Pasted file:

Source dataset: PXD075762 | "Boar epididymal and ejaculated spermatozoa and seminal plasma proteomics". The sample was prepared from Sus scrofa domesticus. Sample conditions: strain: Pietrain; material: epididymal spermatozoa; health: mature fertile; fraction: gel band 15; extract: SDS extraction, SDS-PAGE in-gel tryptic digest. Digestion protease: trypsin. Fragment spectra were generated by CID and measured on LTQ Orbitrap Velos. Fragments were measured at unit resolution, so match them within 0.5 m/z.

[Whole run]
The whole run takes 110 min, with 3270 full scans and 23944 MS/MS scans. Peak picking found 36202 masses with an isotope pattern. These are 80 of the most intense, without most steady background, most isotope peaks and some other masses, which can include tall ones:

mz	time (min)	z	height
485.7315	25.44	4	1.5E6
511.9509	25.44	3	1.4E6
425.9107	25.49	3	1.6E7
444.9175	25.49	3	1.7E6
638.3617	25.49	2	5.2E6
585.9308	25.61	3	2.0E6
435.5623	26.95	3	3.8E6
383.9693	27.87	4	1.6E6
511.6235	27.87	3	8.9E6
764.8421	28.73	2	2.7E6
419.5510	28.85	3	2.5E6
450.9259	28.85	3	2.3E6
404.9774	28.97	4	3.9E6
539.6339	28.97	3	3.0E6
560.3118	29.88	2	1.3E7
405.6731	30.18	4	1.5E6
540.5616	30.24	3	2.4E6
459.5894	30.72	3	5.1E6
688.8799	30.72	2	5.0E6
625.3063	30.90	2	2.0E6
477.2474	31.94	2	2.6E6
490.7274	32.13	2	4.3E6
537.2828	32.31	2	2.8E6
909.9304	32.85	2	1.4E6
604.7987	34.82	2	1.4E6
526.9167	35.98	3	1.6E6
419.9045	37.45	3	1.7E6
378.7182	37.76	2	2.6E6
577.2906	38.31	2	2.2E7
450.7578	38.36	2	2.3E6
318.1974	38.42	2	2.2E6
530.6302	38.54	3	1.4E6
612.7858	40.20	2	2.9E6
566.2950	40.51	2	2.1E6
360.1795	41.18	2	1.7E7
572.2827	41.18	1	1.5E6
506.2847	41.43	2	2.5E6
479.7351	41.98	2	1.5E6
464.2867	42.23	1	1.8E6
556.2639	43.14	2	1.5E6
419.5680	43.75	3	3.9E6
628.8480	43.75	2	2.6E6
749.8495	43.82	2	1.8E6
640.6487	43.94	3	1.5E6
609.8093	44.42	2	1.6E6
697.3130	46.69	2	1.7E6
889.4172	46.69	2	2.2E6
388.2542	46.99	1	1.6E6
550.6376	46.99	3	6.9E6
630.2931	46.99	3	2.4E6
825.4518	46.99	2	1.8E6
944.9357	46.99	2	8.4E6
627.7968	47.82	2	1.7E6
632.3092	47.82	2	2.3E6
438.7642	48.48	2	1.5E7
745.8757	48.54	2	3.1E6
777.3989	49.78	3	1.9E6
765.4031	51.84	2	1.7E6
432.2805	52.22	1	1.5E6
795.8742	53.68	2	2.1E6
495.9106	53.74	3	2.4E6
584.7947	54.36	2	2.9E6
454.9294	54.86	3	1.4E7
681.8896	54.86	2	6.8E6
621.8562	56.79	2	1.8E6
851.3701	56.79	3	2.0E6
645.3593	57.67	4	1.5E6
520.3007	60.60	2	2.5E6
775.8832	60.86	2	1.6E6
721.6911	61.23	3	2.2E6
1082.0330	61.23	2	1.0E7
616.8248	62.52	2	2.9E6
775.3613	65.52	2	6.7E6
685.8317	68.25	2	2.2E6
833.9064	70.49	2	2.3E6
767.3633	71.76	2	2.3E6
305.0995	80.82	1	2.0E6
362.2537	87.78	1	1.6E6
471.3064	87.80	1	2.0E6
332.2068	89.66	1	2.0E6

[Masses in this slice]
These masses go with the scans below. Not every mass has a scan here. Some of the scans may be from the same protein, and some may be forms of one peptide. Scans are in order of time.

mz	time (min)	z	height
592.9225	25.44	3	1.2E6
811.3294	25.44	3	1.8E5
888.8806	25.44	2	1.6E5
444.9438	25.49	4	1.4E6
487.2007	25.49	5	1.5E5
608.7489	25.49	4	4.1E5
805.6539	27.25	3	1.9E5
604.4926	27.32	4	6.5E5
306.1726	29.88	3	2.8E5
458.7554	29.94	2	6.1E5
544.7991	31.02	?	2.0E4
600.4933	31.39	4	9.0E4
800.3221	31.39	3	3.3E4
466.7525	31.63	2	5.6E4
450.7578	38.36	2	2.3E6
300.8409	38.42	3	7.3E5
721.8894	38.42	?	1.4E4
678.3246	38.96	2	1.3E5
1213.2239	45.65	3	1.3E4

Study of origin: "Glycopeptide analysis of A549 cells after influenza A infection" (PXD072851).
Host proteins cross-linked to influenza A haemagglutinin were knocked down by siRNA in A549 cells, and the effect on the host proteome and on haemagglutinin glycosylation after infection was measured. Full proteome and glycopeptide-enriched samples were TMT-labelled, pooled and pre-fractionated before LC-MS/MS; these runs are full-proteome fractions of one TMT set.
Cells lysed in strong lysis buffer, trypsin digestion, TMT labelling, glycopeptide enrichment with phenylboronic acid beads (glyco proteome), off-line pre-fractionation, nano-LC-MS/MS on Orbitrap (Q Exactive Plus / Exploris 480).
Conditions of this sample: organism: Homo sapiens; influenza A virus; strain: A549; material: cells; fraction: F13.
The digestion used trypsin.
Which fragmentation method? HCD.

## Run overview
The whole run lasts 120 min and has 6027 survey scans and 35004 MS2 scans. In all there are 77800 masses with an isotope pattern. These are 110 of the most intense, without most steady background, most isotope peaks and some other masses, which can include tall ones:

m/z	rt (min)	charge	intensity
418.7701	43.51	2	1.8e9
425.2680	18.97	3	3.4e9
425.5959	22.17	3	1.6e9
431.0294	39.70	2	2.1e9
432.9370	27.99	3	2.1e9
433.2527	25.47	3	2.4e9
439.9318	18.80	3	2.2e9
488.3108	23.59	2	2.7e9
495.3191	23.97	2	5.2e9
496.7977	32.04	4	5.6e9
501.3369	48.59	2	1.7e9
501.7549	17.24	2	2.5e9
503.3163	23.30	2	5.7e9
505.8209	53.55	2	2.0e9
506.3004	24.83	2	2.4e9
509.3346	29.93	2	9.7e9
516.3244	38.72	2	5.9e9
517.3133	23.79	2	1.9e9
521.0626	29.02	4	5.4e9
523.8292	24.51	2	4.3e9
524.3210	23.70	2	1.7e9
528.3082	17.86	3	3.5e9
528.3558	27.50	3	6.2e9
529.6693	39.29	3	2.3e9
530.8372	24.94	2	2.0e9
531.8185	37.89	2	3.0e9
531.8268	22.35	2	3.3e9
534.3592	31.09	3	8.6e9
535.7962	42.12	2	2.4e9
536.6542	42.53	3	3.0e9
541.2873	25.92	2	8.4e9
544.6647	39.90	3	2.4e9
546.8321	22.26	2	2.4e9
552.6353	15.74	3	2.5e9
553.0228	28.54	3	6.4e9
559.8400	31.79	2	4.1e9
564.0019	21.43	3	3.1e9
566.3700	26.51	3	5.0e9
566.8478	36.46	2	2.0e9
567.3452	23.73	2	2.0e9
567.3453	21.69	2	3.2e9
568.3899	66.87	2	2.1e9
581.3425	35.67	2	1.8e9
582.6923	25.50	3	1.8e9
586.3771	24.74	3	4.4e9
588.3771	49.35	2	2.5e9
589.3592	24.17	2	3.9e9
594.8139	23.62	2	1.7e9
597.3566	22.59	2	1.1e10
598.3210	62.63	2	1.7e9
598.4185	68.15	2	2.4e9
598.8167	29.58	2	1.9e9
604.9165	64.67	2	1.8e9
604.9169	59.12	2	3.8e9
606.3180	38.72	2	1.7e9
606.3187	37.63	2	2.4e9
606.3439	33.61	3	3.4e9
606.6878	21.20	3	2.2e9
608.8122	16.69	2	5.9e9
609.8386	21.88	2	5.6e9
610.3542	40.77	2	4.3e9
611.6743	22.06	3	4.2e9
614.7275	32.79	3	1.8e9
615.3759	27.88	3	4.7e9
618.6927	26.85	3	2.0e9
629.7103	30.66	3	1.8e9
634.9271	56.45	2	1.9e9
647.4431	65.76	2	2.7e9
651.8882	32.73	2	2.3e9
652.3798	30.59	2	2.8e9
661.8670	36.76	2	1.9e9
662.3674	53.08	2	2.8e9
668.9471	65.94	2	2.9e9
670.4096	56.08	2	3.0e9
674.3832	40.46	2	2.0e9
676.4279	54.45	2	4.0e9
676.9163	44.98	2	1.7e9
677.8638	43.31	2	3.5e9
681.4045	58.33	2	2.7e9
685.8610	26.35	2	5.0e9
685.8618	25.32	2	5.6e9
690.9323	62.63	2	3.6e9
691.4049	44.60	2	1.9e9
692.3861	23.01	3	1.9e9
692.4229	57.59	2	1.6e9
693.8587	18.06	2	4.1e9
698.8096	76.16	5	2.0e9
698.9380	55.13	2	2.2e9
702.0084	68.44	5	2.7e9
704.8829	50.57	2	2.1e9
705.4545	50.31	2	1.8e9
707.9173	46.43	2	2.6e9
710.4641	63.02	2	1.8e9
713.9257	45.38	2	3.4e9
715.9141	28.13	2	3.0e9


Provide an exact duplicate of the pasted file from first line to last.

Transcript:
Source dataset: PXD075762 | "Boar epididymal and ejaculated spermatozoa and seminal plasma proteomics". The sample was prepared from Sus scrofa domesticus. Sample conditions: strain: Pietrain; material: epididymal spermatozoa; health: mature fertile; fraction: gel band 15; extract: SDS extraction, SDS-PAGE in-gel tryptic digest. Digestion protease: trypsin. Fragment spectra were generated by CID and measured on LTQ Orbitrap Velos. Fragments were measured at unit resolution, so match them within 0.5 m/z.

[Whole run]
The whole run takes 110 min, with 3270 full scans and 23944 MS/MS scans. Peak picking found 36202 masses with an isotope pattern. These are 80 of the most intense, without most steady background, most isotope peaks and some other masses, which can include tall ones:

mz	time (min)	z	height
485.7315	25.44	4	1.5E6
511.9509	25.44	3	1.4E6
425.9107	25.49	3	1.6E7
444.9175	25.49	3	1.7E6
638.3617	25.49	2	5.2E6
585.9308	25.61	3	2.0E6
435.5623	26.95	3	3.8E6
383.9693	27.87	4	1.6E6
511.6235	27.87	3	8.9E6
764.8421	28.73	2	2.7E6
419.5510	28.85	3	2.5E6
450.9259	28.85	3	2.3E6
404.9774	28.97	4	3.9E6
539.6339	28.97	3	3.0E6
560.3118	29.88	2	1.3E7
405.6731	30.18	4	1.5E6
540.5616	30.24	3	2.4E6
459.5894	30.72	3	5.1E6
688.8799	30.72	2	5.0E6
625.3063	30.90	2	2.0E6
477.2474	31.94	2	2.6E6
490.7274	32.13	2	4.3E6
537.2828	32.31	2	2.8E6
909.9304	32.85	2	1.4E6
604.7987	34.82	2	1.4E6
526.9167	35.98	3	1.6E6
419.9045	37.45	3	1.7E6
378.7182	37.76	2	2.6E6
577.2906	38.31	2	2.2E7
450.7578	38.36	2	2.3E6
318.1974	38.42	2	2.2E6
530.6302	38.54	3	1.4E6
612.7858	40.20	2	2.9E6
566.2950	40.51	2	2.1E6
360.1795	41.18	2	1.7E7
572.2827	41.18	1	1.5E6
506.2847	41.43	2	2.5E6
479.7351	41.98	2	1.5E6
464.2867	42.23	1	1.8E6
556.2639	43.14	2	1.5E6
419.5680	43.75	3	3.9E6
628.8480	43.75	2	2.6E6
749.8495	43.82	2	1.8E6
640.6487	43.94	3	1.5E6
609.8093	44.42	2	1.6E6
697.3130	46.69	2	1.7E6
889.4172	46.69	2	2.2E6
388.2542	46.99	1	1.6E6
550.6376	46.99	3	6.9E6
630.2931	46.99	3	2.4E6
825.4518	46.99	2	1.8E6
944.9357	46.99	2	8.4E6
627.7968	47.82	2	1.7E6
632.3092	47.82	2	2.3E6
438.7642	48.48	2	1.5E7
745.8757	48.54	2	3.1E6
777.3989	49.78	3	1.9E6
765.4031	51.84	2	1.7E6
432.2805	52.22	1	1.5E6
795.8742	53.68	2	2.1E6
495.9106	53.74	3	2.4E6
584.7947	54.36	2	2.9E6
454.9294	54.86	3	1.4E7
681.8896	54.86	2	6.8E6
621.8562	56.79	2	1.8E6
851.3701	56.79	3	2.0E6
645.3593	57.67	4	1.5E6
520.3007	60.60	2	2.5E6
775.8832	60.86	2	1.6E6
721.6911	61.23	3	2.2E6
1082.0330	61.23	2	1.0E7
616.8248	62.52	2	2.9E6
775.3613	65.52	2	6.7E6
685.8317	68.25	2	2.2E6
833.9064	70.49	2	2.3E6
767.3633	71.76	2	2.3E6
305.0995	80.82	1	2.0E6
362.2537	87.78	1	1.6E6
471.3064	87.80	1	2.0E6
332.2068	89.66	1	2.0E6

[Masses in this slice]
These masses go with the scans below. Not every mass has a scan here. Some of the scans may be from the same protein, and some may be forms of one peptide. Scans are in order of time.

mz	time (min)	z	height
592.9225	25.44	3	1.2E6
811.3294	25.44	3	1.8E5
888.8806	25.44	2	1.6E5
444.9438	25.49	4	1.4E6
487.2007	25.49	5	1.5E5
608.7489	25.49	4	4.1E5
805.6539	27.25	3	1.9E5
604.4926	27.32	4	6.5E5
306.1726	29.88	3	2.8E5
458.7554	29.94	2	6.1E5
544.7991	31.02	?	2.0E4
600.4933	31.39	4	9.0E4
800.3221	31.39	3	3.3E4
466.7525	31.63	2	5.6E4
450.7578	38.36	2	2.3E6
300.8409	38.42	3	7.3E5
721.8894	38.42	?	1.4E4
678.3246	38.96	2	1.3E5
1213.2239	45.65	3	1.3E4

Study of origin: "Glycopeptide analysis of A549 cells after influenza A infection" (PXD072851).
Host proteins cross-linked to influenza A haemagglutinin were knocked down by siRNA in A549 cells, and the effect on the host proteome and on haemagglutinin glycosylation after infection was measured. Full proteome and glycopeptide-enriched samples were TMT-labelled, pooled and pre-fractionated before LC-MS/MS; these runs are full-proteome fractions of one TMT set.
Cells lysed in strong lysis buffer, trypsin digestion, TMT labelling, glycopeptide enrichment with phenylboronic acid beads (glyco proteome), off-line pre-fractionation, nano-LC-MS/MS on Orbitrap (Q Exactive Plus / Exploris 480).
Conditions of this sample: organism: Homo sapiens; influenza A virus; strain: A549; material: cells; fraction: F13.
The digestion used trypsin.
Which fragmentation method? HCD.

## Run overview
The whole run lasts 120 min and has 6027 survey scans and 35004 MS2 scans. In all there are 77800 masses with an isotope pattern. These are 110 of the most intense, without most steady background, most isotope peaks and some other masses, which can include tall ones:

m/z	rt (min)	charge	intensity
418.7701	43.51	2	1.8e9
425.2680	18.97	3	3.4e9
425.5959	22.17	3	1.6e9
431.0294	39.70	2	2.1e9
432.9370	27.99	3	2.1e9
433.2527	25.47	3	2.4e9
439.9318	18.80	3	2.2e9
488.3108	23.59	2	2.7e9
495.3191	23.97	2	5.2e9
496.7977	32.04	4	5.6e9
501.3369	48.59	2	1.7e9
501.7549	17.24	2	2.5e9
503.3163	23.30	2	5.7e9
505.8209	53.55	2	2.0e9
506.3004	24.83	2	2.4e9
509.3346	29.93	2	9.7e9
516.3244	38.72	2	5.9e9
517.3133	23.79	2	1.9e9
521.0626	29.02	4	5.4e9
523.8292	24.51	2	4.3e9
524.3210	23.70	2	1.7e9
528.3082	17.86	3	3.5e9
528.3558	27.50	3	6.2e9
529.6693	39.29	3	2.3e9
530.8372	24.94	2	2.0e9
531.8185	37.89	2	3.0e9
531.8268	22.35	2	3.3e9
534.3592	31.09	3	8.6e9
535.7962	42.12	2	2.4e9
536.6542	42.53	3	3.0e9
541.2873	25.92	2	8.4e9
544.6647	39.90	3	2.4e9
546.8321	22.26	2	2.4e9
552.6353	15.74	3	2.5e9
553.0228	28.54	3	6.4e9
559.8400	31.79	2	4.1e9
564.0019	21.43	3	3.1e9
566.3700	26.51	3	5.0e9
566.8478	36.46	2	2.0e9
567.3452	23.73	2	2.0e9
567.3453	21.69	2	3.2e9
568.3899	66.87	2	2.1e9
581.3425	35.67	2	1.8e9
582.6923	25.50	3	1.8e9
586.3771	24.74	3	4.4e9
588.3771	49.35	2	2.5e9
589.3592	24.17	2	3.9e9
594.8139	23.62	2	1.7e9
597.3566	22.59	2	1.1e10
598.3210	62.63	2	1.7e9
598.4185	68.15	2	2.4e9
598.8167	29.58	2	1.9e9
604.9165	64.67	2	1.8e9
604.9169	59.12	2	3.8e9
606.3180	38.72	2	1.7e9
606.3187	37.63	2	2.4e9
606.3439	33.61	3	3.4e9
606.6878	21.20	3	2.2e9
608.8122	16.69	2	5.9e9
609.8386	21.88	2	5.6e9
610.3542	40.77	2	4.3e9
611.6743	22.06	3	4.2e9
614.7275	32.79	3	1.8e9
615.3759	27.88	3	4.7e9
618.6927	26.85	3	2.0e9
629.7103	30.66	3	1.8e9
634.9271	56.45	2	1.9e9
647.4431	65.76	2	2.7e9
651.8882	32.73	2	2.3e9
652.3798	30.59	2	2.8e9
661.8670	36.76	2	1.9e9
662.3674	53.08	2	2.8e9
668.9471	65.94	2	2.9e9
670.4096	56.08	2	3.0e9
674.3832	40.46	2	2.0e9
676.4279	54.45	2	4.0e9
676.9163	44.98	2	1.7e9
677.8638	43.31	2	3.5e9
681.4045	58.33	2	2.7e9
685.8610	26.35	2	5.0e9
685.8618	25.32	2	5.6e9
690.9323	62.63	2	3.6e9
691.4049	44.60	2	1.9e9
692.3861	23.01	3	1.9e9
692.4229	57.59	2	1.6e9
693.8587	18.06	2	4.1e9
698.8096	76.16	5	2.0e9
698.9380	55.13	2	2.2e9
702.0084	68.44	5	2.7e9
704.8829	50.57	2	2.1e9
705.4545	50.31	2	1.8e9
707.9173	46.43	2	2.6e9
710.4641	63.02	2	1.8e9
713.9257	45.38	2	3.4e9
715.9141	28.13	2	3.0e9